Chicago White Sox manager Robin Ventura has a situation on his hands that demands attention.
Ventura's lineup is not producing, meaning he must make some dramatic changes immediately for the White Sox to be competitive.
There are two things Ventura can do right away that will improve the White Sox.
To start, Adam Dunn cannot hit fourth—or fifth for that matter—any longer.
Dunn, who is hitting .100, has said that he remains confident he can correct “two little mechanical things” that are affecting his swing (via Mark Gonzales, Chicago Tribune). His track record since coming to the South Side suggests otherwise.
Phil Rogers, also from the Tribune, suggested on Wednesday that Dunn bat third. Based on his career production from that spot, Rogers argues that Dunn's performance should improve.
His logic makes sense, but may miss the larger point. The White Sox need baserunners,and Dunn’s .182 OBP after collecting three walks on Wednesday against the Cleveland Indians does not cut it.
If Ventura wants to keep Dunn’s bat in the lineup, bat him seventh.
The second thing Ventura could do is have Conor Gillaspie (.304/.347/457) bat second and move Jeff Keppinger (.188/.183/.200) down to the eighth in the order.
Gillaspie, while cooling off after a torrid start, is making better contact on a consistent basis and is getting on base much more often than Keppinger.
Keppinger’s struggles are puzzling and, for the most part, go against his career numbers. FanGraphs.com’s Michael Barr noted on Wednesday that Keppinger seems to “slap at everything he sees.”
The second spot in the order demands more patience. While Keppinger recorded two hits and drove in a run during the White Sox's 3-2 victory Wednesday afternoon, he is just not selective enough right now.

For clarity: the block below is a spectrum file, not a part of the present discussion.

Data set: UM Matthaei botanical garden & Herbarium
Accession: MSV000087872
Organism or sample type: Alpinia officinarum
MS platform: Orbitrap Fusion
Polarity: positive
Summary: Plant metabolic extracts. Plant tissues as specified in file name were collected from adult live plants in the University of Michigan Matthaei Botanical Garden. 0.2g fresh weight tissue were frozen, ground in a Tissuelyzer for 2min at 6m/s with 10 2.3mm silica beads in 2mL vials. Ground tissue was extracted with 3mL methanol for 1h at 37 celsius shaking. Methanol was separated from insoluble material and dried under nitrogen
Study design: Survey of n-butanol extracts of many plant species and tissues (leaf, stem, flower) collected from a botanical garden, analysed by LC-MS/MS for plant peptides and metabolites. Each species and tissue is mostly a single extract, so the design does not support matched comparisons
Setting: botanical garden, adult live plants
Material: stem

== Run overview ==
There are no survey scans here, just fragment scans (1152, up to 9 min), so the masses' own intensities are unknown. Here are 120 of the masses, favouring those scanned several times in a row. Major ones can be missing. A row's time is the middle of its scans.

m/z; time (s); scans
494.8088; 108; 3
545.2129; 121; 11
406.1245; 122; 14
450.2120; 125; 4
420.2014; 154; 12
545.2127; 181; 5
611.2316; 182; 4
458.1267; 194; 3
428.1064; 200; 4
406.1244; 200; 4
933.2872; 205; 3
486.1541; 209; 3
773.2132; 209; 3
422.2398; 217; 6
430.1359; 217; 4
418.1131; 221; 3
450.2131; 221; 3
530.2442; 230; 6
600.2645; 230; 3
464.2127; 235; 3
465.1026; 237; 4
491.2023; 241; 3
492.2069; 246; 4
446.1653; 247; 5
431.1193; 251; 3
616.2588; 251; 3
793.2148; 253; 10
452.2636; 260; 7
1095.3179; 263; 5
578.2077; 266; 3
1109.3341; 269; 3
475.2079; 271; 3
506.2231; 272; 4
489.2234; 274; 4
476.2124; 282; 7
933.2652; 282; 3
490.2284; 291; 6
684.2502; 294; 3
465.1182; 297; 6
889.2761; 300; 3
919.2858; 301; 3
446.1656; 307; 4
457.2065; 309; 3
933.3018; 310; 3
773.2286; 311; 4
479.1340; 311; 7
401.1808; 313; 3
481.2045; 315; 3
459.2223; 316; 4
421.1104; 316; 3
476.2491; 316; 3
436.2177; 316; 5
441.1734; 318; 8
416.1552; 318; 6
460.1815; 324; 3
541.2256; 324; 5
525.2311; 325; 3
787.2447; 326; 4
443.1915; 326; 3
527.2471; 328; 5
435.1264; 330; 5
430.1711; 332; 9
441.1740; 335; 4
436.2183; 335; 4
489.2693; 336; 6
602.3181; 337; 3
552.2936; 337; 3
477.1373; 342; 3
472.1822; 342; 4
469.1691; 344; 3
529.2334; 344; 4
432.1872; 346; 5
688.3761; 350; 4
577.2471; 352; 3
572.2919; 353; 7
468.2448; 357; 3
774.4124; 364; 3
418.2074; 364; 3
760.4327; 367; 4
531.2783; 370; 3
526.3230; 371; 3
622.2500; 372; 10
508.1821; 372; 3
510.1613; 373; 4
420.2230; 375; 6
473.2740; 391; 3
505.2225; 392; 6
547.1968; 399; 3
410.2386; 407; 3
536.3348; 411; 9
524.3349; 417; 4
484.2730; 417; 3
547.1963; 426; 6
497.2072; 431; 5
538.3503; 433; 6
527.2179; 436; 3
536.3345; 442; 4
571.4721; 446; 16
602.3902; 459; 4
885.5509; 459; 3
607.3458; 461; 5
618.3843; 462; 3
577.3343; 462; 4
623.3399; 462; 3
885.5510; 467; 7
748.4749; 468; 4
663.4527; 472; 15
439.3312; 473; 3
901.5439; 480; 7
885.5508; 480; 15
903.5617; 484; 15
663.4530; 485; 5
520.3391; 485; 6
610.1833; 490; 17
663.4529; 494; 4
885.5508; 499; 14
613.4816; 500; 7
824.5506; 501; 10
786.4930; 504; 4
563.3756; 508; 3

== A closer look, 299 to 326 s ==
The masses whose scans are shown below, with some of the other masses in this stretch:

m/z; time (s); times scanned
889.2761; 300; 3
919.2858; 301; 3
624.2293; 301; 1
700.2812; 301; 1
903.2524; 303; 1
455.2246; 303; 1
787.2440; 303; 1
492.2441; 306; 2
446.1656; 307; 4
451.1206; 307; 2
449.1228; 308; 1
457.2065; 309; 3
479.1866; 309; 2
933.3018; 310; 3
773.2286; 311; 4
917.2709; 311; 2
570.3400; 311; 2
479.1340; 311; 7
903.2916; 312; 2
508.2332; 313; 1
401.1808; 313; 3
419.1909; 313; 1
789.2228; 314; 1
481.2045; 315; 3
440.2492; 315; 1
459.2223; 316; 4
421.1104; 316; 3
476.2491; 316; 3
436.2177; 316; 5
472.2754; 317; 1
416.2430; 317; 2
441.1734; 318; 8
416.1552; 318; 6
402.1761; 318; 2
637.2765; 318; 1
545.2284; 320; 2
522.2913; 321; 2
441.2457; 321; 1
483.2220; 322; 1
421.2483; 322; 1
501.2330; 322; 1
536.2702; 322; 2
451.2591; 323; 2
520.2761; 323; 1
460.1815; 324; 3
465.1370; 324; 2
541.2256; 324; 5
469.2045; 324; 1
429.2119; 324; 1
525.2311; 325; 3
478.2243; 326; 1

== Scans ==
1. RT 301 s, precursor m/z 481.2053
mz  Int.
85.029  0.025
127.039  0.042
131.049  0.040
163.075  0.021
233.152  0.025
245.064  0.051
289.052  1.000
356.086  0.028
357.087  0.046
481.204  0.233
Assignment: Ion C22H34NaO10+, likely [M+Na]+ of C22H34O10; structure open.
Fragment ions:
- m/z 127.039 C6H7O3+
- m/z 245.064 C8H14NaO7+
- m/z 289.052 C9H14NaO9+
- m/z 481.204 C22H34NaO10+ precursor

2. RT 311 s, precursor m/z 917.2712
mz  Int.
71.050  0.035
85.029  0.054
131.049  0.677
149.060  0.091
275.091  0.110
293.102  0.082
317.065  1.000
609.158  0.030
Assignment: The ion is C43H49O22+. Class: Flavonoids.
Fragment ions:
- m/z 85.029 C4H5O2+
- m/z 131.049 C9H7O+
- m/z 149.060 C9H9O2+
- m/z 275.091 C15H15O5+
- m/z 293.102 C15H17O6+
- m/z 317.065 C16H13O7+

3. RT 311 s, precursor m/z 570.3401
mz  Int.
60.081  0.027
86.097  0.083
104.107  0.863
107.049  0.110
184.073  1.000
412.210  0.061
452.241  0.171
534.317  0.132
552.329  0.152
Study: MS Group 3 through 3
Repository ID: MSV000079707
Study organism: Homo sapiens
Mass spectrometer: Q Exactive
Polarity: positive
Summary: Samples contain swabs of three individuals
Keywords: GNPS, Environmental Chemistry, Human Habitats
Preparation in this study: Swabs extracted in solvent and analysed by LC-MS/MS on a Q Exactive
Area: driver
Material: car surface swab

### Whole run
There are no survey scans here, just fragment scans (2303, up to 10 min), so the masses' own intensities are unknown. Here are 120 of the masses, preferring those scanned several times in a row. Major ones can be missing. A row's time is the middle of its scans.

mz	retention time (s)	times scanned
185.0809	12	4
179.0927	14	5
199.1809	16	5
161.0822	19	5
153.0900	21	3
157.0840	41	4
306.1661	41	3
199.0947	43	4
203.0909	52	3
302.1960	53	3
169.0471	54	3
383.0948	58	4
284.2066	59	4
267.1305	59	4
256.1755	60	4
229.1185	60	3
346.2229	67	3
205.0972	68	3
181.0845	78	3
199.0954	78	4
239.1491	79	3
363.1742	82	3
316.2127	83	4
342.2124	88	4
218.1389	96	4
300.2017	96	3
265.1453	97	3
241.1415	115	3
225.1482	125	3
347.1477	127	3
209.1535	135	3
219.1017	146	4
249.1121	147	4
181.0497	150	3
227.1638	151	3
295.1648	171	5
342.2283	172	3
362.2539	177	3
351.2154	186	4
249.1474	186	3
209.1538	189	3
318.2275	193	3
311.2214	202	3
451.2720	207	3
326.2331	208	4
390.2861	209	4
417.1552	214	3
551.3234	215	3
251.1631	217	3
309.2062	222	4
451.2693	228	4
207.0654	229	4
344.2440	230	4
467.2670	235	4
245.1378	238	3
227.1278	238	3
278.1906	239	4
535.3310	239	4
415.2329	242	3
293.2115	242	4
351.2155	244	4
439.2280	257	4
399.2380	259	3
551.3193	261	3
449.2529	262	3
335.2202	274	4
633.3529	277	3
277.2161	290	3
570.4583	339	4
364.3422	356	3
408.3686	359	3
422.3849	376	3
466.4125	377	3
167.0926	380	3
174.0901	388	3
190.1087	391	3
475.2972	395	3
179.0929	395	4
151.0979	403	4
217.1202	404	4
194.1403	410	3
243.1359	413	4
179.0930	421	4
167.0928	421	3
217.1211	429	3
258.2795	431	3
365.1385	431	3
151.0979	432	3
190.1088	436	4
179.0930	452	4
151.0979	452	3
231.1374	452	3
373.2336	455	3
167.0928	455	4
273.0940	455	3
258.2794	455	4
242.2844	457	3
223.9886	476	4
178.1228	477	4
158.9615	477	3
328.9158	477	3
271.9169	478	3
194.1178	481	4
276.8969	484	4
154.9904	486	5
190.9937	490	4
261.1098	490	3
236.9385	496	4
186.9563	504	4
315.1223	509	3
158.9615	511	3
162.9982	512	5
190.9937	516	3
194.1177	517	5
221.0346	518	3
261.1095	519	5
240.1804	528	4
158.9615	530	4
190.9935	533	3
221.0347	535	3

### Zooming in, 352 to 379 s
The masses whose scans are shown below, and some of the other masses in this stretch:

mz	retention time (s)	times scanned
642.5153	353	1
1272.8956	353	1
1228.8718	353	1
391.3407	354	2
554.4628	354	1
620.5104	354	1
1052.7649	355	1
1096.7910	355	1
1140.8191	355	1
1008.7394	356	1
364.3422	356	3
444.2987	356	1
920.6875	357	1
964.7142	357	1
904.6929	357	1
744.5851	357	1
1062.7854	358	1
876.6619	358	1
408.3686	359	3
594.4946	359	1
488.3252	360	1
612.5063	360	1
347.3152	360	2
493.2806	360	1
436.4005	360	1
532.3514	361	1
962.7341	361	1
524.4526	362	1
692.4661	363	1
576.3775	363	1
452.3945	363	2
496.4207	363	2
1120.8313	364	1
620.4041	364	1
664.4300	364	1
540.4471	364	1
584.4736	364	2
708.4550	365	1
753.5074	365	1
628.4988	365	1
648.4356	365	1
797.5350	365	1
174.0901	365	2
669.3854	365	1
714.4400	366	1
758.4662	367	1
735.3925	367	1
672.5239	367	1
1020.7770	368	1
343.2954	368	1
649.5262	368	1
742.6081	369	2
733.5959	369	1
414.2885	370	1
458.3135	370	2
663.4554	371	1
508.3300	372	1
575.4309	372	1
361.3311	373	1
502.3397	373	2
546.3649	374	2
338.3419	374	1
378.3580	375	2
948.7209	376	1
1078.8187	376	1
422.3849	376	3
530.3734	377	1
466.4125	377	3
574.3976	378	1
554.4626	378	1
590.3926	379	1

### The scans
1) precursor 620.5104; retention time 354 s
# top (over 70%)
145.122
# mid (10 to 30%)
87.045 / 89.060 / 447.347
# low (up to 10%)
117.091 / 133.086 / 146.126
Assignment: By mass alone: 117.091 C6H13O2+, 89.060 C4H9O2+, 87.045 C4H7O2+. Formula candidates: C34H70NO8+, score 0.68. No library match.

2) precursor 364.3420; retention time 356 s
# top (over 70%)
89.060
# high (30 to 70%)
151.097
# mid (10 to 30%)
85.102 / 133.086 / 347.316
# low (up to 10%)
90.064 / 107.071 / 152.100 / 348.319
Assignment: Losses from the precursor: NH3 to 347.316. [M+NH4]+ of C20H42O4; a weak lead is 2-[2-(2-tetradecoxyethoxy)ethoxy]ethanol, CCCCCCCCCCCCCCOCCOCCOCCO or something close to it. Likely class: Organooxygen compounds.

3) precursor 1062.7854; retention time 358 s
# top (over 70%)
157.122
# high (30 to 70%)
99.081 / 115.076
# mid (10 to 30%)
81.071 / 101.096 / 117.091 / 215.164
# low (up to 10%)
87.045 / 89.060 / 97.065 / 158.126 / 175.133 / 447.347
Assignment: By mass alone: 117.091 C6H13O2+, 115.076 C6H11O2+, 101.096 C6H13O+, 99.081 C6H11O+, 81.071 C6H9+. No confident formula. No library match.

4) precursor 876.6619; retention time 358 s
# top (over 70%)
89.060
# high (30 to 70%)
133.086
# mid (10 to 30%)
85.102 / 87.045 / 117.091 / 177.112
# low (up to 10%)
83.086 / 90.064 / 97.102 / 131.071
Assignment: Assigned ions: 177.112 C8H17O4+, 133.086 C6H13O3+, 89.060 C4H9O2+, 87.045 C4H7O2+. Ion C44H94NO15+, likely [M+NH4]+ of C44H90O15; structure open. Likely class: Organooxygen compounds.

Here is what the new White Sox lineup would look like.
1. Alejandro De Aza-CF
2. Conor Gillaspie-3B
3. Alex Rios-RF
4. Paul Konerko-DH
5. Alexei Ramirez-SS
6. Jordan Danks-LF
7. Adam Dunn-1B
8. Jeff Keppinger-2B
9. Tyler Flowers-C
Last week, I posited that Alexei Ramirez would be a fine fit in the six-hole. Well, if Dunn drops down to the seventh spot, moving Ramirez up in the order makes sense—given the alternatives at least.
If Dayan Viciedo was not on the disabled list, for example, he could bat fifth with Ramirez occupying the spot after him. Given the current composition of the 25-man roster, however, the options are limited.
To be fair, Ventura does not have a status-quo mentality. In a separate Chicago Tribune article on Wednesday, Gonzales noted that Ventura said “things could change and guys could move around, especially if the lineup doesn't seem to be working.”
Well, things are not working. The existing lineup is simply not producing the desired results. There is a larger trend afoot that requires more than just a minor shakeup to fix.
Nothing in baseball is permanent and almost anything is worth a try.
It is time for Ventura to start the White Sox down a new path.
*Statistics courtesy of Baseball-Reference.com.